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Mark Twain's View of Slavery and Racism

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on 11 February 2014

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Transcript of Mark Twain's View of Slavery and Racism

Mark Twain's View of Slavery and Racism
Main Ideas
Huck's View of Slavery- shows a contemporary view
Twain's View of Racism- what Twain thought about race
Consequences of the end of slavery-situation at the time
Twain's View of Slavery-how Mark Twain views the idea of slavery,
Huck's View of Slavery
In the beginning of the story, Huck has no problem with the concept of slavery.
However, his view of slavery and racism changes as his adventure down the river progresses.

Twain's View of Racism
The Consequences of the End of Slavery
The 13th Amendment in 1865, formally abolishing slavery was ratified.
Congress passed the Civil Rights Act of 1866
This gave more rights to everyone born in the United States
In the South, "Black Codes" were established; these allowed acts of subjugation against blacks.
Congress passed the 14th Amendment in 1868 to undermine the racist Black Codes and passed another Civil Rights Act in 1875.
But this Act was eliminated as the Supreme Court said the federal government had not power to threaten private racial discrimination.
Mark Twain was very anti-racist.
As a boy growing up in the southern United States during the 1840s he was constantly exposed to slavery and witnessed several murders in his hometown of Hannibal, Missouri.
This had a long-lasting effect on young Sam Clemens, who couldn’t understand how men justified killing just because they were white and their victims were black.
Mark Twain believed that all races are equal
Twain's View of Racism
Mark Twain’s Huckleberry Finn (set in the early 1840s) was published in 1884, 20 years after slavery was officially outlawed in the United States.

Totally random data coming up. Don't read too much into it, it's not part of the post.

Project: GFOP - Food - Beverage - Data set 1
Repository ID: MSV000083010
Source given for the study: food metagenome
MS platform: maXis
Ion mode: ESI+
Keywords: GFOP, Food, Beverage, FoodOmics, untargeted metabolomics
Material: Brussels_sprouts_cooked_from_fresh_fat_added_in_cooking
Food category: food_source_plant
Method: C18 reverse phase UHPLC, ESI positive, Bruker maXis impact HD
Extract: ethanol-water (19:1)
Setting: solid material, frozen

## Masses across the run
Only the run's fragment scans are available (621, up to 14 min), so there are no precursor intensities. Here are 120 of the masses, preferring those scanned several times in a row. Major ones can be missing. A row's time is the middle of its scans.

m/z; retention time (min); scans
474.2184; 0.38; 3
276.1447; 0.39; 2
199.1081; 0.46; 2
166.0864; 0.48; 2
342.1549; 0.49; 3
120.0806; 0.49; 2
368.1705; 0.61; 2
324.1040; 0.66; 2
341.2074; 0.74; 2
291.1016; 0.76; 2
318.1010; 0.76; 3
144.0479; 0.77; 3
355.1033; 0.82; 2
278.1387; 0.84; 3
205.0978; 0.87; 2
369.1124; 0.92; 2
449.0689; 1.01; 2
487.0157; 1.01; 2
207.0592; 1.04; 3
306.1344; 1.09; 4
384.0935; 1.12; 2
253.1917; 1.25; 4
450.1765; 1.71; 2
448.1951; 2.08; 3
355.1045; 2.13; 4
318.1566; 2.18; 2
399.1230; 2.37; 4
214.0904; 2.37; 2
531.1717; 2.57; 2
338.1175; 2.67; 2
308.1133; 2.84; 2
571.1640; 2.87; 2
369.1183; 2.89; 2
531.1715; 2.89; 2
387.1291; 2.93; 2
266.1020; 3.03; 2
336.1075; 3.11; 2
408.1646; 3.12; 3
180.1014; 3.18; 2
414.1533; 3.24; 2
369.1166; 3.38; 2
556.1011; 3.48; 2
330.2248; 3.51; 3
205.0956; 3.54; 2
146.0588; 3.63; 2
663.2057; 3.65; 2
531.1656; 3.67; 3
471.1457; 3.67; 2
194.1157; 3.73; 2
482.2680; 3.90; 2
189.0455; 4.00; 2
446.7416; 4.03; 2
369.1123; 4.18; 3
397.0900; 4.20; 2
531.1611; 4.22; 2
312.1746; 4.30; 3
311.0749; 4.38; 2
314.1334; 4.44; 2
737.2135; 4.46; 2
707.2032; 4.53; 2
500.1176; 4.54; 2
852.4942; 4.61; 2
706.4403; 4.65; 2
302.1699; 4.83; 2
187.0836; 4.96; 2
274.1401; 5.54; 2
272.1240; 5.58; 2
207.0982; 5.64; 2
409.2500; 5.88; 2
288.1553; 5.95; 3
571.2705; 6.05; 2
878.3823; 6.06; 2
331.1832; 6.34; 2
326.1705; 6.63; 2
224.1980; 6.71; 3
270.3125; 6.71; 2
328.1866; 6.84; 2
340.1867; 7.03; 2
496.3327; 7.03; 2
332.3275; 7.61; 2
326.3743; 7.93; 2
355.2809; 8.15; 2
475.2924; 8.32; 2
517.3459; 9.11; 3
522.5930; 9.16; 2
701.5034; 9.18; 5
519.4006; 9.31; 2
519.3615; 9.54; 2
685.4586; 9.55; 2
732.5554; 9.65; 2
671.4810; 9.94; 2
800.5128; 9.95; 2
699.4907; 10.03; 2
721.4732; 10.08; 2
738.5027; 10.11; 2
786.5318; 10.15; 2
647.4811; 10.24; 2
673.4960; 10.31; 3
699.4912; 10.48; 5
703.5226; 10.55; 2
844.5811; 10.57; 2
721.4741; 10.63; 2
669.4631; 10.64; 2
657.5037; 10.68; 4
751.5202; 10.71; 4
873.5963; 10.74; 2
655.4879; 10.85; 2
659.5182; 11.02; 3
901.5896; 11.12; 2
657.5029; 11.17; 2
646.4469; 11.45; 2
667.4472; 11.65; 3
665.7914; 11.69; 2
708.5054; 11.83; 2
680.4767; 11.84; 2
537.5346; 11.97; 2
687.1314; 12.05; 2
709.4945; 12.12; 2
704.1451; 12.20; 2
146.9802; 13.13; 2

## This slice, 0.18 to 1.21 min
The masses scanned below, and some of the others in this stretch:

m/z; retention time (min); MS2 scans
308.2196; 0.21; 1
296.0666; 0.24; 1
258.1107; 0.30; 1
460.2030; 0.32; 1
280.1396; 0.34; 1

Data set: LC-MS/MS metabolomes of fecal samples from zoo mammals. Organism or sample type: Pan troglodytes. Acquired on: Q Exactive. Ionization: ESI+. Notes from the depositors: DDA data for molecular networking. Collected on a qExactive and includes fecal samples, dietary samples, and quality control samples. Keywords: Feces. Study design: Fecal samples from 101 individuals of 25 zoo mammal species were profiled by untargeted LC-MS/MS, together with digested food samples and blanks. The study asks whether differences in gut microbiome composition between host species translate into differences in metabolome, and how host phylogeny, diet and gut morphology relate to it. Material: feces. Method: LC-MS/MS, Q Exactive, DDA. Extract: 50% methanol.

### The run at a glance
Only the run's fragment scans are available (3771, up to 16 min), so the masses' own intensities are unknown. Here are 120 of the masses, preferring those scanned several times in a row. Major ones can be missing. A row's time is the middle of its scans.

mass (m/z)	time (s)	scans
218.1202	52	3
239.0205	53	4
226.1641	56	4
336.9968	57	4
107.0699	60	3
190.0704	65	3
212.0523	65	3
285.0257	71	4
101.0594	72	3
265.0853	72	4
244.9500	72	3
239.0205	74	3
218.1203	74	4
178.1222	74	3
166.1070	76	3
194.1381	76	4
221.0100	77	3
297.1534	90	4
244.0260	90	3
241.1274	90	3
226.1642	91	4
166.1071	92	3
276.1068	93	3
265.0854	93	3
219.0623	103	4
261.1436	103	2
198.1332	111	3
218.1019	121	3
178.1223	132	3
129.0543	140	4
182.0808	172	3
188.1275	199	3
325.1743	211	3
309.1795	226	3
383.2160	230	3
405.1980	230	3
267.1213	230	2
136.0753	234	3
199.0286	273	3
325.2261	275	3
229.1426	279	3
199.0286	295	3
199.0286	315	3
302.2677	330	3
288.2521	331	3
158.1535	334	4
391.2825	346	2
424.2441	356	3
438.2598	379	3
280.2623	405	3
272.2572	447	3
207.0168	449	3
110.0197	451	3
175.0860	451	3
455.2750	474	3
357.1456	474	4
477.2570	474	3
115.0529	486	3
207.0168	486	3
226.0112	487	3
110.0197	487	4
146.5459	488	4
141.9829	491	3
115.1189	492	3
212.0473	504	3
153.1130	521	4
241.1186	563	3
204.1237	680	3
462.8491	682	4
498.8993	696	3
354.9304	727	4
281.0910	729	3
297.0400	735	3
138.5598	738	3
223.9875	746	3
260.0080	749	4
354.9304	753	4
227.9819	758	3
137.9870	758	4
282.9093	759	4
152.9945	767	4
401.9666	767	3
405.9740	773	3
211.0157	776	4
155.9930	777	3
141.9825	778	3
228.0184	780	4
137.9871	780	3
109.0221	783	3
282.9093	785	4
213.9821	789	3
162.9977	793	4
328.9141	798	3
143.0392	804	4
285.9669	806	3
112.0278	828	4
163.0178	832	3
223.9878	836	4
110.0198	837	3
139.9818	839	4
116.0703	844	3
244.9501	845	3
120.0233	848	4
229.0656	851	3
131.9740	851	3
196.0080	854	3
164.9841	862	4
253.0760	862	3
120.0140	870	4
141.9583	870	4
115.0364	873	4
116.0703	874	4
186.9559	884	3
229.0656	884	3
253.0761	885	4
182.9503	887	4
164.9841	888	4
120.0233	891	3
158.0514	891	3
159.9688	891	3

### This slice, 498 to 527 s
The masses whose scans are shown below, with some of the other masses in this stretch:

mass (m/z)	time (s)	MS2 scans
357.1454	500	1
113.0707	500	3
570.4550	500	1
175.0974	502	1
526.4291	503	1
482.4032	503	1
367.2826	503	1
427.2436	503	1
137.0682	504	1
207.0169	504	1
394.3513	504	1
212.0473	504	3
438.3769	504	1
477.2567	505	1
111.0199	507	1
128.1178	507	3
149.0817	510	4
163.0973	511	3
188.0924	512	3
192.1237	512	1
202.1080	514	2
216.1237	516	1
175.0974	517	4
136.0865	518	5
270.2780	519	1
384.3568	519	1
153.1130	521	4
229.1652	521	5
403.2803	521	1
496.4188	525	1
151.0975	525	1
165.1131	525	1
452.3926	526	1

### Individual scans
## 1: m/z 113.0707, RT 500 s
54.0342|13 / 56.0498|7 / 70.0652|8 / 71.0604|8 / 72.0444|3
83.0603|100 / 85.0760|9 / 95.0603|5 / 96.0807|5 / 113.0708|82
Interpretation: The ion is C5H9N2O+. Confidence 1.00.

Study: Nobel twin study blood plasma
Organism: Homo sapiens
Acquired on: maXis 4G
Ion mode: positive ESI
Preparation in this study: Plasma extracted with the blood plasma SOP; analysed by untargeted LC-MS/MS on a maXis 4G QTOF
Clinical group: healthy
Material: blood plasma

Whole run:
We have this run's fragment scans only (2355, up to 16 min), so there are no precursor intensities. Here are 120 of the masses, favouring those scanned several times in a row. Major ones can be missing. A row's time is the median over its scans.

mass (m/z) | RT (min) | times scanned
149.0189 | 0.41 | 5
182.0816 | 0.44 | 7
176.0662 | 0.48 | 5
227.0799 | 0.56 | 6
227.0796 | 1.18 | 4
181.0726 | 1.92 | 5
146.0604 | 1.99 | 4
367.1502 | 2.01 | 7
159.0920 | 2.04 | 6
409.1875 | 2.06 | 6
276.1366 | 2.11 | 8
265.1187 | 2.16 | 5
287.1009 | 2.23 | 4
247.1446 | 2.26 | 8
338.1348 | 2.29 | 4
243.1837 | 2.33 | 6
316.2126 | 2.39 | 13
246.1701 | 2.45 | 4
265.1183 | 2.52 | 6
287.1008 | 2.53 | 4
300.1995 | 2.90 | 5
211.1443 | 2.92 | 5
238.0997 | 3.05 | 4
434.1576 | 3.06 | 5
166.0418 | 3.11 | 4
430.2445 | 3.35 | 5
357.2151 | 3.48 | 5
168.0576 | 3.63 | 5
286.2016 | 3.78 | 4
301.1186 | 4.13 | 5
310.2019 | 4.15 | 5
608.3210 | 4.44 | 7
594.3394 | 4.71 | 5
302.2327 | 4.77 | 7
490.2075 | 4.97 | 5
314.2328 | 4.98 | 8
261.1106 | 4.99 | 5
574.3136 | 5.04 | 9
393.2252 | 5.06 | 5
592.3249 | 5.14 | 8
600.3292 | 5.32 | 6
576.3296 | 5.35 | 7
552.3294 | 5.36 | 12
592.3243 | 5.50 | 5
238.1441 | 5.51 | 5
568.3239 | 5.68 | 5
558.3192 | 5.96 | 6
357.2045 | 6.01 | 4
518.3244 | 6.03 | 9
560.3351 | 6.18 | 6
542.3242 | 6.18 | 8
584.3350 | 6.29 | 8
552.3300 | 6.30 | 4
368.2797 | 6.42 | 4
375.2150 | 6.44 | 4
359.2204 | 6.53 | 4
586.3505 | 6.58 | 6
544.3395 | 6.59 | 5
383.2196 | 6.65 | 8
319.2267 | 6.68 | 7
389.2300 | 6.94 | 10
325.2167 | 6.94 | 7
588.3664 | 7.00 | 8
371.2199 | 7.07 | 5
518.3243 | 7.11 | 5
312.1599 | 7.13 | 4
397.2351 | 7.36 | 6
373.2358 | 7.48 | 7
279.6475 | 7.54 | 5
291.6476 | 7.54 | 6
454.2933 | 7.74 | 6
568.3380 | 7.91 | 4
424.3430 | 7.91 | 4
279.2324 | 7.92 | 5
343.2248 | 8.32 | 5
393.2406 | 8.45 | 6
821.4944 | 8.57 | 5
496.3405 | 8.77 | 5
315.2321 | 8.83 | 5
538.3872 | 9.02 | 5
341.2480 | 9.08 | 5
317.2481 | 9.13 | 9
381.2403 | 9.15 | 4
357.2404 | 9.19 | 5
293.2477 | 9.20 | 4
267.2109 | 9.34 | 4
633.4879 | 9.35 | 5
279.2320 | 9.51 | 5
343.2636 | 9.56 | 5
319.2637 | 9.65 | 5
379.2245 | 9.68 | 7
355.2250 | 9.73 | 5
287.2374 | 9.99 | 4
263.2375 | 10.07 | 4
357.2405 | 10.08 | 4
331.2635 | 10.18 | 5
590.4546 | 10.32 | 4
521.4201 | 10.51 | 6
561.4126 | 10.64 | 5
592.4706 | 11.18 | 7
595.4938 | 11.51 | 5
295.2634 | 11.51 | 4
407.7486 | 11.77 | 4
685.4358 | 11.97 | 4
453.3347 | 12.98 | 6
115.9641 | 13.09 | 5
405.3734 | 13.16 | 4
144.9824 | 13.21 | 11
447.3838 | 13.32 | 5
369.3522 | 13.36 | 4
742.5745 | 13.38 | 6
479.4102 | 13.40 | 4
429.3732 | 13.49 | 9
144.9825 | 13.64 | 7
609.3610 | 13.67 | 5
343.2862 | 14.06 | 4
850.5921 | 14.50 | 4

Story satirizes racism, shows society that even though slavery is over, racism is still very prevalent .
Mark Twain uses his characters to convey the fact that racism at the time is so commonplace and so accepted
Congress passed the 15th Amendment, giving African American men the right to vote.
African Americans had new rights and opportunities by the late 1870s, but this did not last.
Racist groups like the Ku Klux Clan soon developed
They terrorized African Americans, by lynching
This prevented blacks from using their rights and the Union troops were no longer in the South, so could not enforce the 14th and 15th Amendments
These acts of racism led to the racist and segregationalist rules that approved Jim Crow Laws, which separated black and white society.
The Consequences of the End of Slavery
We first see Huck's view of slavery change when he has Jim's back when the cops are coming for him.
After that we see a major shift in his view of black men when he has to apologize to Jim after he tried to deceive Jim.
Finally, we see that Huck no longer sees Jim as just a black slave but as a friend when he declares that he would go to hell for his friend Jim.
lim┬(time-> end)⁡〖 (slavery (time))=0〗
He used satire to counteract slavery. In Huck Finn, Aunt Sally learns of a steamboat explosion.
When she asks if anyone died, someone replies “no just a slave” (234-235).
Aunt Sally goes about her day, happy that no one of importance perished in the explosion. He wants his readers, who he knows will be predominantly white, to recognize that nice Aunt Sally couldn’t care less if a slave died.
Characters such as Aunt Sally and Widow Douglas are so subtly racist that it is surprising. These two characters are too nice and religious to harbor an intense hatred for anyone.
Mark Twain's View on Slavery
Mark Twain’s views slavery in a negative light.
Twain's views on slavery are affected by his own transitions in life
Twain's family were slave owners but he grew up to be a defender of slave freedom
A southern man with northern views
His ideas about slavery are exemplified through the character Huck and his views of slavery
This idea is specifically seen when Huck in Mark Twain’s novel decided to help Jim escape from slavery once again instead of writing to Jim’s owner who would have once again separated Jim from his family.
He believes slavery distorts both the slaves (the oppressed) as well as the owners (the oppressors). This is clearly portrayed through characters such as Miss Watson and Jim who both have morals.
Jim moral values such as his nobility are compromised because slavery has removed him from his family.
While Miss Watson’s morals are distorted by slavery because she shows no concern for separating Jim from his family.
Twain, Mark. The Adventures of Huckleberry Finn. Penguin Classics, 1985. Print.
Kennedy, David. The American Pageant. 14th Ed. Penguin Classics, 1985. Print.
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